The Bureau of Labor Statistics (BLS) unemployment report last Friday was unexpected news to many, showing a drop in the unemployment rate of 0.3% – or 7.8% from 8.1%, the lowest rate we’ve seen since January 2009.

The Labor Department estimated that 114,000 jobs were added by employers in September. This combined with revisions to July and August numbers, which were significantly higher than previously reported improved September’s job’s report. July’s numbers were adjusted from 141,000 to 181,000, and August was adjusted from 96,000 to 142,000.

Job gains were made in heath care (+43,500 jobs); transportation and warehousing (+17,000); professional and business services (+13,000); leisure and hospitality (+11,000); retail (9,400) and some construction gains with 5,000 jobs added. The Government also reported gains of 10,000 jobs. Manufacturing lost 16,000 jobs, however.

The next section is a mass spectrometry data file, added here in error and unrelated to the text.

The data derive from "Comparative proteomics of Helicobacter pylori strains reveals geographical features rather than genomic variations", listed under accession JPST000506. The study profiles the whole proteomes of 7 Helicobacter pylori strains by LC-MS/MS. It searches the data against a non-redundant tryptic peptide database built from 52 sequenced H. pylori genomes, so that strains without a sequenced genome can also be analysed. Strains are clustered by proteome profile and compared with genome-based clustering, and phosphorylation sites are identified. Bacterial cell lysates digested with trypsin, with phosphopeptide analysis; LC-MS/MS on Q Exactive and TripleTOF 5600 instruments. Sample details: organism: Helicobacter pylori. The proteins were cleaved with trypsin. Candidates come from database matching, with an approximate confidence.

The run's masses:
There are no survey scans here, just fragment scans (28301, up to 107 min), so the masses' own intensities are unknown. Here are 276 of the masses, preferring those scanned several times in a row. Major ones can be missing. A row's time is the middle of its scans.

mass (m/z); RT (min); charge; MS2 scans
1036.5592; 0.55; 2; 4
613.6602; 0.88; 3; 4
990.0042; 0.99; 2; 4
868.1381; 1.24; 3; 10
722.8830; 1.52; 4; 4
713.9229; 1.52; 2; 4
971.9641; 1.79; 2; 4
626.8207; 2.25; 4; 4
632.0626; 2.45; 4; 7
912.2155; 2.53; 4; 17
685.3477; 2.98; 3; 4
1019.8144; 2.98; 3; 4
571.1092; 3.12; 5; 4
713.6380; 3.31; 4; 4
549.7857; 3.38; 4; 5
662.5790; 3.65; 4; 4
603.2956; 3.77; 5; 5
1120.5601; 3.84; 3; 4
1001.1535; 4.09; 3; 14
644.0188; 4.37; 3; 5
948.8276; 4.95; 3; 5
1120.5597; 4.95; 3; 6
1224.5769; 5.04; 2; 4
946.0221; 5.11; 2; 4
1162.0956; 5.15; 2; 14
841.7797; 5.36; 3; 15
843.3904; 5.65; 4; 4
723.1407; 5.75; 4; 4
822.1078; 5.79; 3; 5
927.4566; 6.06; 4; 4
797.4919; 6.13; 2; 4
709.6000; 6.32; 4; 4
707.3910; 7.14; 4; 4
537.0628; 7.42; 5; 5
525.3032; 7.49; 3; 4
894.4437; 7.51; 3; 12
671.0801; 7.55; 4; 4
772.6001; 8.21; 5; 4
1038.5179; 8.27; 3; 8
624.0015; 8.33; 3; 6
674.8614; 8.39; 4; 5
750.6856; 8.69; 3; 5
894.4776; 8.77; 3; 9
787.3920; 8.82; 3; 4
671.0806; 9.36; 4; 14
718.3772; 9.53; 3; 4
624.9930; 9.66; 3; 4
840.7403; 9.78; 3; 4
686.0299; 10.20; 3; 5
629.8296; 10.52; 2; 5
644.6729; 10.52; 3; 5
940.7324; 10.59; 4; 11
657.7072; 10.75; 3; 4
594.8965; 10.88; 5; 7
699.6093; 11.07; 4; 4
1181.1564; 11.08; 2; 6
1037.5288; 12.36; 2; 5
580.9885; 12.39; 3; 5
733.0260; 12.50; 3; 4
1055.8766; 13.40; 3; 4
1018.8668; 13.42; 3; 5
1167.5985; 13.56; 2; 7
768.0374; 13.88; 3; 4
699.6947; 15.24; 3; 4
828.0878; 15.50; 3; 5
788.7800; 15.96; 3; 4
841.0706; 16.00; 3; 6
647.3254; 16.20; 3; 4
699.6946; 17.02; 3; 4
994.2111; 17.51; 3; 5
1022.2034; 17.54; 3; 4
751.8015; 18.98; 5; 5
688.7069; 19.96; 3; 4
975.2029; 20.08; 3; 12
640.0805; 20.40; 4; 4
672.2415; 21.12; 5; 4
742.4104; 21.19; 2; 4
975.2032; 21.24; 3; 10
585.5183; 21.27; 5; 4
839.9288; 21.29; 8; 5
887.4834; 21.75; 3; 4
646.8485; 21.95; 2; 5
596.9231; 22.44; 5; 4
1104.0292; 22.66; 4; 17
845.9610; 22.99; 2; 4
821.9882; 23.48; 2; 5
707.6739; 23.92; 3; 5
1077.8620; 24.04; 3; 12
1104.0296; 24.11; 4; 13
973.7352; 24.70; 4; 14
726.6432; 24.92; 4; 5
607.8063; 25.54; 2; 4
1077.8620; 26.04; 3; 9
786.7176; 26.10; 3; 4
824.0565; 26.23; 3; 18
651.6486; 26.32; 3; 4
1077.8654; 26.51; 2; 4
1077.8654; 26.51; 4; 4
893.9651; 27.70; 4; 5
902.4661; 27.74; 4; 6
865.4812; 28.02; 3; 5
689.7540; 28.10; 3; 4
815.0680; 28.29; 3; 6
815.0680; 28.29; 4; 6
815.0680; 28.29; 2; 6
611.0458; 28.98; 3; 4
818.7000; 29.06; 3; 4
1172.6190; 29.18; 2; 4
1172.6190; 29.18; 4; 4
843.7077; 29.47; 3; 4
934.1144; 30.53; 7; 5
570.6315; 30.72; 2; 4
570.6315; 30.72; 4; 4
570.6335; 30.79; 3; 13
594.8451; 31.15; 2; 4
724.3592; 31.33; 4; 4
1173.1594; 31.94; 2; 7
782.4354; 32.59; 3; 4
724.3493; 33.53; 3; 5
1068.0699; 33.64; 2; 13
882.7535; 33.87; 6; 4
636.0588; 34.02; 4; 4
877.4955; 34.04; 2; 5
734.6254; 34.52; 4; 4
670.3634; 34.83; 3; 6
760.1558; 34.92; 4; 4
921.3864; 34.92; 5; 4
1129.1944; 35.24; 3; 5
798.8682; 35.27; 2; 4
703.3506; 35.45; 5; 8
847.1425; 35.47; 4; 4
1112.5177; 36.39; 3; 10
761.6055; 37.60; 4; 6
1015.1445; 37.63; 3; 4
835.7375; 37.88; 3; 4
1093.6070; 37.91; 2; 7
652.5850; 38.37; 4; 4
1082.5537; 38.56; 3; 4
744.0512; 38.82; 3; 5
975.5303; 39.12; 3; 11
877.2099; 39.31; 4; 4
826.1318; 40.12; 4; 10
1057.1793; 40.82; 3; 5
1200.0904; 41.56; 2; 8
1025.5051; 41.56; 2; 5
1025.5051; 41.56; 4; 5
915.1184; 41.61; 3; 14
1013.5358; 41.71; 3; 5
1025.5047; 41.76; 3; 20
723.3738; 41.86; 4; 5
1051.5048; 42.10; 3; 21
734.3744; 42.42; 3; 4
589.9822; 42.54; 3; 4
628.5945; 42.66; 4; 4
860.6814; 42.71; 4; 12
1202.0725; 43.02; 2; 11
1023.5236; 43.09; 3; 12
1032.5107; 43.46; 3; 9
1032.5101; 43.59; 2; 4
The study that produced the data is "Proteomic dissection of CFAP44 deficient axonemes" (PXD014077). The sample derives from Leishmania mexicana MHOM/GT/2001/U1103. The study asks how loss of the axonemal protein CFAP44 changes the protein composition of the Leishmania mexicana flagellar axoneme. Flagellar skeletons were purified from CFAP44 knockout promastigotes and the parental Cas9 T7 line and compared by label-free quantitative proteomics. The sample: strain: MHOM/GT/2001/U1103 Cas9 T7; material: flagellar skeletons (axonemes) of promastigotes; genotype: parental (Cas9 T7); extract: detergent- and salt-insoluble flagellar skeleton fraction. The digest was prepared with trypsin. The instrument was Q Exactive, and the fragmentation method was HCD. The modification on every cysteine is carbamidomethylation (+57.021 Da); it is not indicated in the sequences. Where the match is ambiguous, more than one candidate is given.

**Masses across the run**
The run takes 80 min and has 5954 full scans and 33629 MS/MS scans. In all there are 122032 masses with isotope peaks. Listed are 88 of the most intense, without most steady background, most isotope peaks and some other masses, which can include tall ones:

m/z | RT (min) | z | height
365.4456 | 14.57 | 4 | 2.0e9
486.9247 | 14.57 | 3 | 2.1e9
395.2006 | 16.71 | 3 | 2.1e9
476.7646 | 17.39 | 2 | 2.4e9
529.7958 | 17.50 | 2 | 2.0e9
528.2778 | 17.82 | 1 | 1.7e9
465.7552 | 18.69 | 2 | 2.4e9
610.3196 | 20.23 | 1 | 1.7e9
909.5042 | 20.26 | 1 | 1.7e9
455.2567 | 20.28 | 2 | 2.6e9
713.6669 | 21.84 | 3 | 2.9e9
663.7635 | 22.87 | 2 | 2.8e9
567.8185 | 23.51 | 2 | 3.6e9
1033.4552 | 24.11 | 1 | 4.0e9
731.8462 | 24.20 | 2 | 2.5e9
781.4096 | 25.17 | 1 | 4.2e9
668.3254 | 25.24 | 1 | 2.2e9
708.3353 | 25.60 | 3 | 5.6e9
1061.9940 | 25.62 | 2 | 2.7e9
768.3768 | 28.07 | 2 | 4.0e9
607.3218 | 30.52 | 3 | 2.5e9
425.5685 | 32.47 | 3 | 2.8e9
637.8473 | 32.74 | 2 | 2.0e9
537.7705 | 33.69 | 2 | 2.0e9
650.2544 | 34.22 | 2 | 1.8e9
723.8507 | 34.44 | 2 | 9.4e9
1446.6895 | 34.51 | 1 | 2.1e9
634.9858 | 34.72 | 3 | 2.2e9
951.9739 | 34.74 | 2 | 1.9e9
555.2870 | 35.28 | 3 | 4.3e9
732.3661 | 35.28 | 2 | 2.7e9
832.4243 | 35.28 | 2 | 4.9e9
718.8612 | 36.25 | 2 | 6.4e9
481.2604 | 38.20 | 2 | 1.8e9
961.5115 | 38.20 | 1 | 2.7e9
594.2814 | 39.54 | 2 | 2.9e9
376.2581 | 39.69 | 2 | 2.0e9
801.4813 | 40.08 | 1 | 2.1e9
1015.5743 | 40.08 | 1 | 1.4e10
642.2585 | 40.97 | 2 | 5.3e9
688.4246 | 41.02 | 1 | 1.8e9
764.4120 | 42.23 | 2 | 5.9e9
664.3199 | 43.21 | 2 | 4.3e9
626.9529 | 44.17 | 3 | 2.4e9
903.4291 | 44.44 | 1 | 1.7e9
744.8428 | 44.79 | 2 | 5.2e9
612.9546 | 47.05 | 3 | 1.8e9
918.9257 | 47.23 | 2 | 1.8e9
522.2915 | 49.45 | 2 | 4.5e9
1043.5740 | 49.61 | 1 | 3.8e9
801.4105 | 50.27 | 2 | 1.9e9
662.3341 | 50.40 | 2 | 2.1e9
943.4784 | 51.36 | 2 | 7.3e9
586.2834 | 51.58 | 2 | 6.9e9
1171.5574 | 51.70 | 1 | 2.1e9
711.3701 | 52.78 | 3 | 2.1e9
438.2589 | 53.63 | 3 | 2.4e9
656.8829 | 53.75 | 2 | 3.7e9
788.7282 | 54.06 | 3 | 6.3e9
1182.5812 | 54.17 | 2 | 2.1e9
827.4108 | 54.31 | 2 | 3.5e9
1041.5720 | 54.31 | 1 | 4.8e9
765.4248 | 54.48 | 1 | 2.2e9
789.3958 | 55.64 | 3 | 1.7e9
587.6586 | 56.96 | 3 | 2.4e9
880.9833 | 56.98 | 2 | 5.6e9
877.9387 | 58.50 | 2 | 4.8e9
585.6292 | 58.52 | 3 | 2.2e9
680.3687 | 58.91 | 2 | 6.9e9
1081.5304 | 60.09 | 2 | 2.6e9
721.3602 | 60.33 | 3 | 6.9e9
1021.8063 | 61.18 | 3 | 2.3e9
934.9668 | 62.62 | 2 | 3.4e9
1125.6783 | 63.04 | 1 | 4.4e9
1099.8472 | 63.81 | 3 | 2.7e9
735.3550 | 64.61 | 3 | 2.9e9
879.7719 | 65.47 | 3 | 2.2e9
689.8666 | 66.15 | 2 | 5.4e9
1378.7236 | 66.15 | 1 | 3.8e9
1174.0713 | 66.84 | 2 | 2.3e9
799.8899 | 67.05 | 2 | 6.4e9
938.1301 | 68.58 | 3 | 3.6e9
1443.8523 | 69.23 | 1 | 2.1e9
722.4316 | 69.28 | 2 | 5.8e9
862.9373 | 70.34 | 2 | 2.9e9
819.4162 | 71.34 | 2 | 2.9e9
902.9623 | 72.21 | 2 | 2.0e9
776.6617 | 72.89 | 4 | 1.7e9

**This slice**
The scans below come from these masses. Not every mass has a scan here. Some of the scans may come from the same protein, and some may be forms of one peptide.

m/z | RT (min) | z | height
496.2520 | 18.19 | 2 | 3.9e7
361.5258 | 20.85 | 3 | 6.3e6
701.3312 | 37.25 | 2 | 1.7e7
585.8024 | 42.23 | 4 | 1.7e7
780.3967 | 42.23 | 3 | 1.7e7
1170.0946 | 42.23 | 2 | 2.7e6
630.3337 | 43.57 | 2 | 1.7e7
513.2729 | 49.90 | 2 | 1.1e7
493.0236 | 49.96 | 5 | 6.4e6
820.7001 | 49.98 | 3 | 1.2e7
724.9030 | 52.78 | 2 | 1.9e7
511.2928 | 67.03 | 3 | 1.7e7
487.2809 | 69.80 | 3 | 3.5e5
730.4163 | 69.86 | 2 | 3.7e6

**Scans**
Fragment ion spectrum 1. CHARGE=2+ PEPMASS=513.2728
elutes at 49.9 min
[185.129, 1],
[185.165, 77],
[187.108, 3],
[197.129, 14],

Total employment rose by 873,000 in September. About 12.1 million people remain unemployed last month, 40% of which have been unemployed for six months or more.

Among the major worker groups, adult men (7.3 percent), women (7.0 percent), and whites (7.0 percent) saw unemployment decline over the month. Unemployment rates for teenagers (23.7 percent), blacks (13.4 percent), and Hispanics (9.9 percent) remained unchanged. Asians have the lowest unemployment among all work group sectors, with 4.8 percent.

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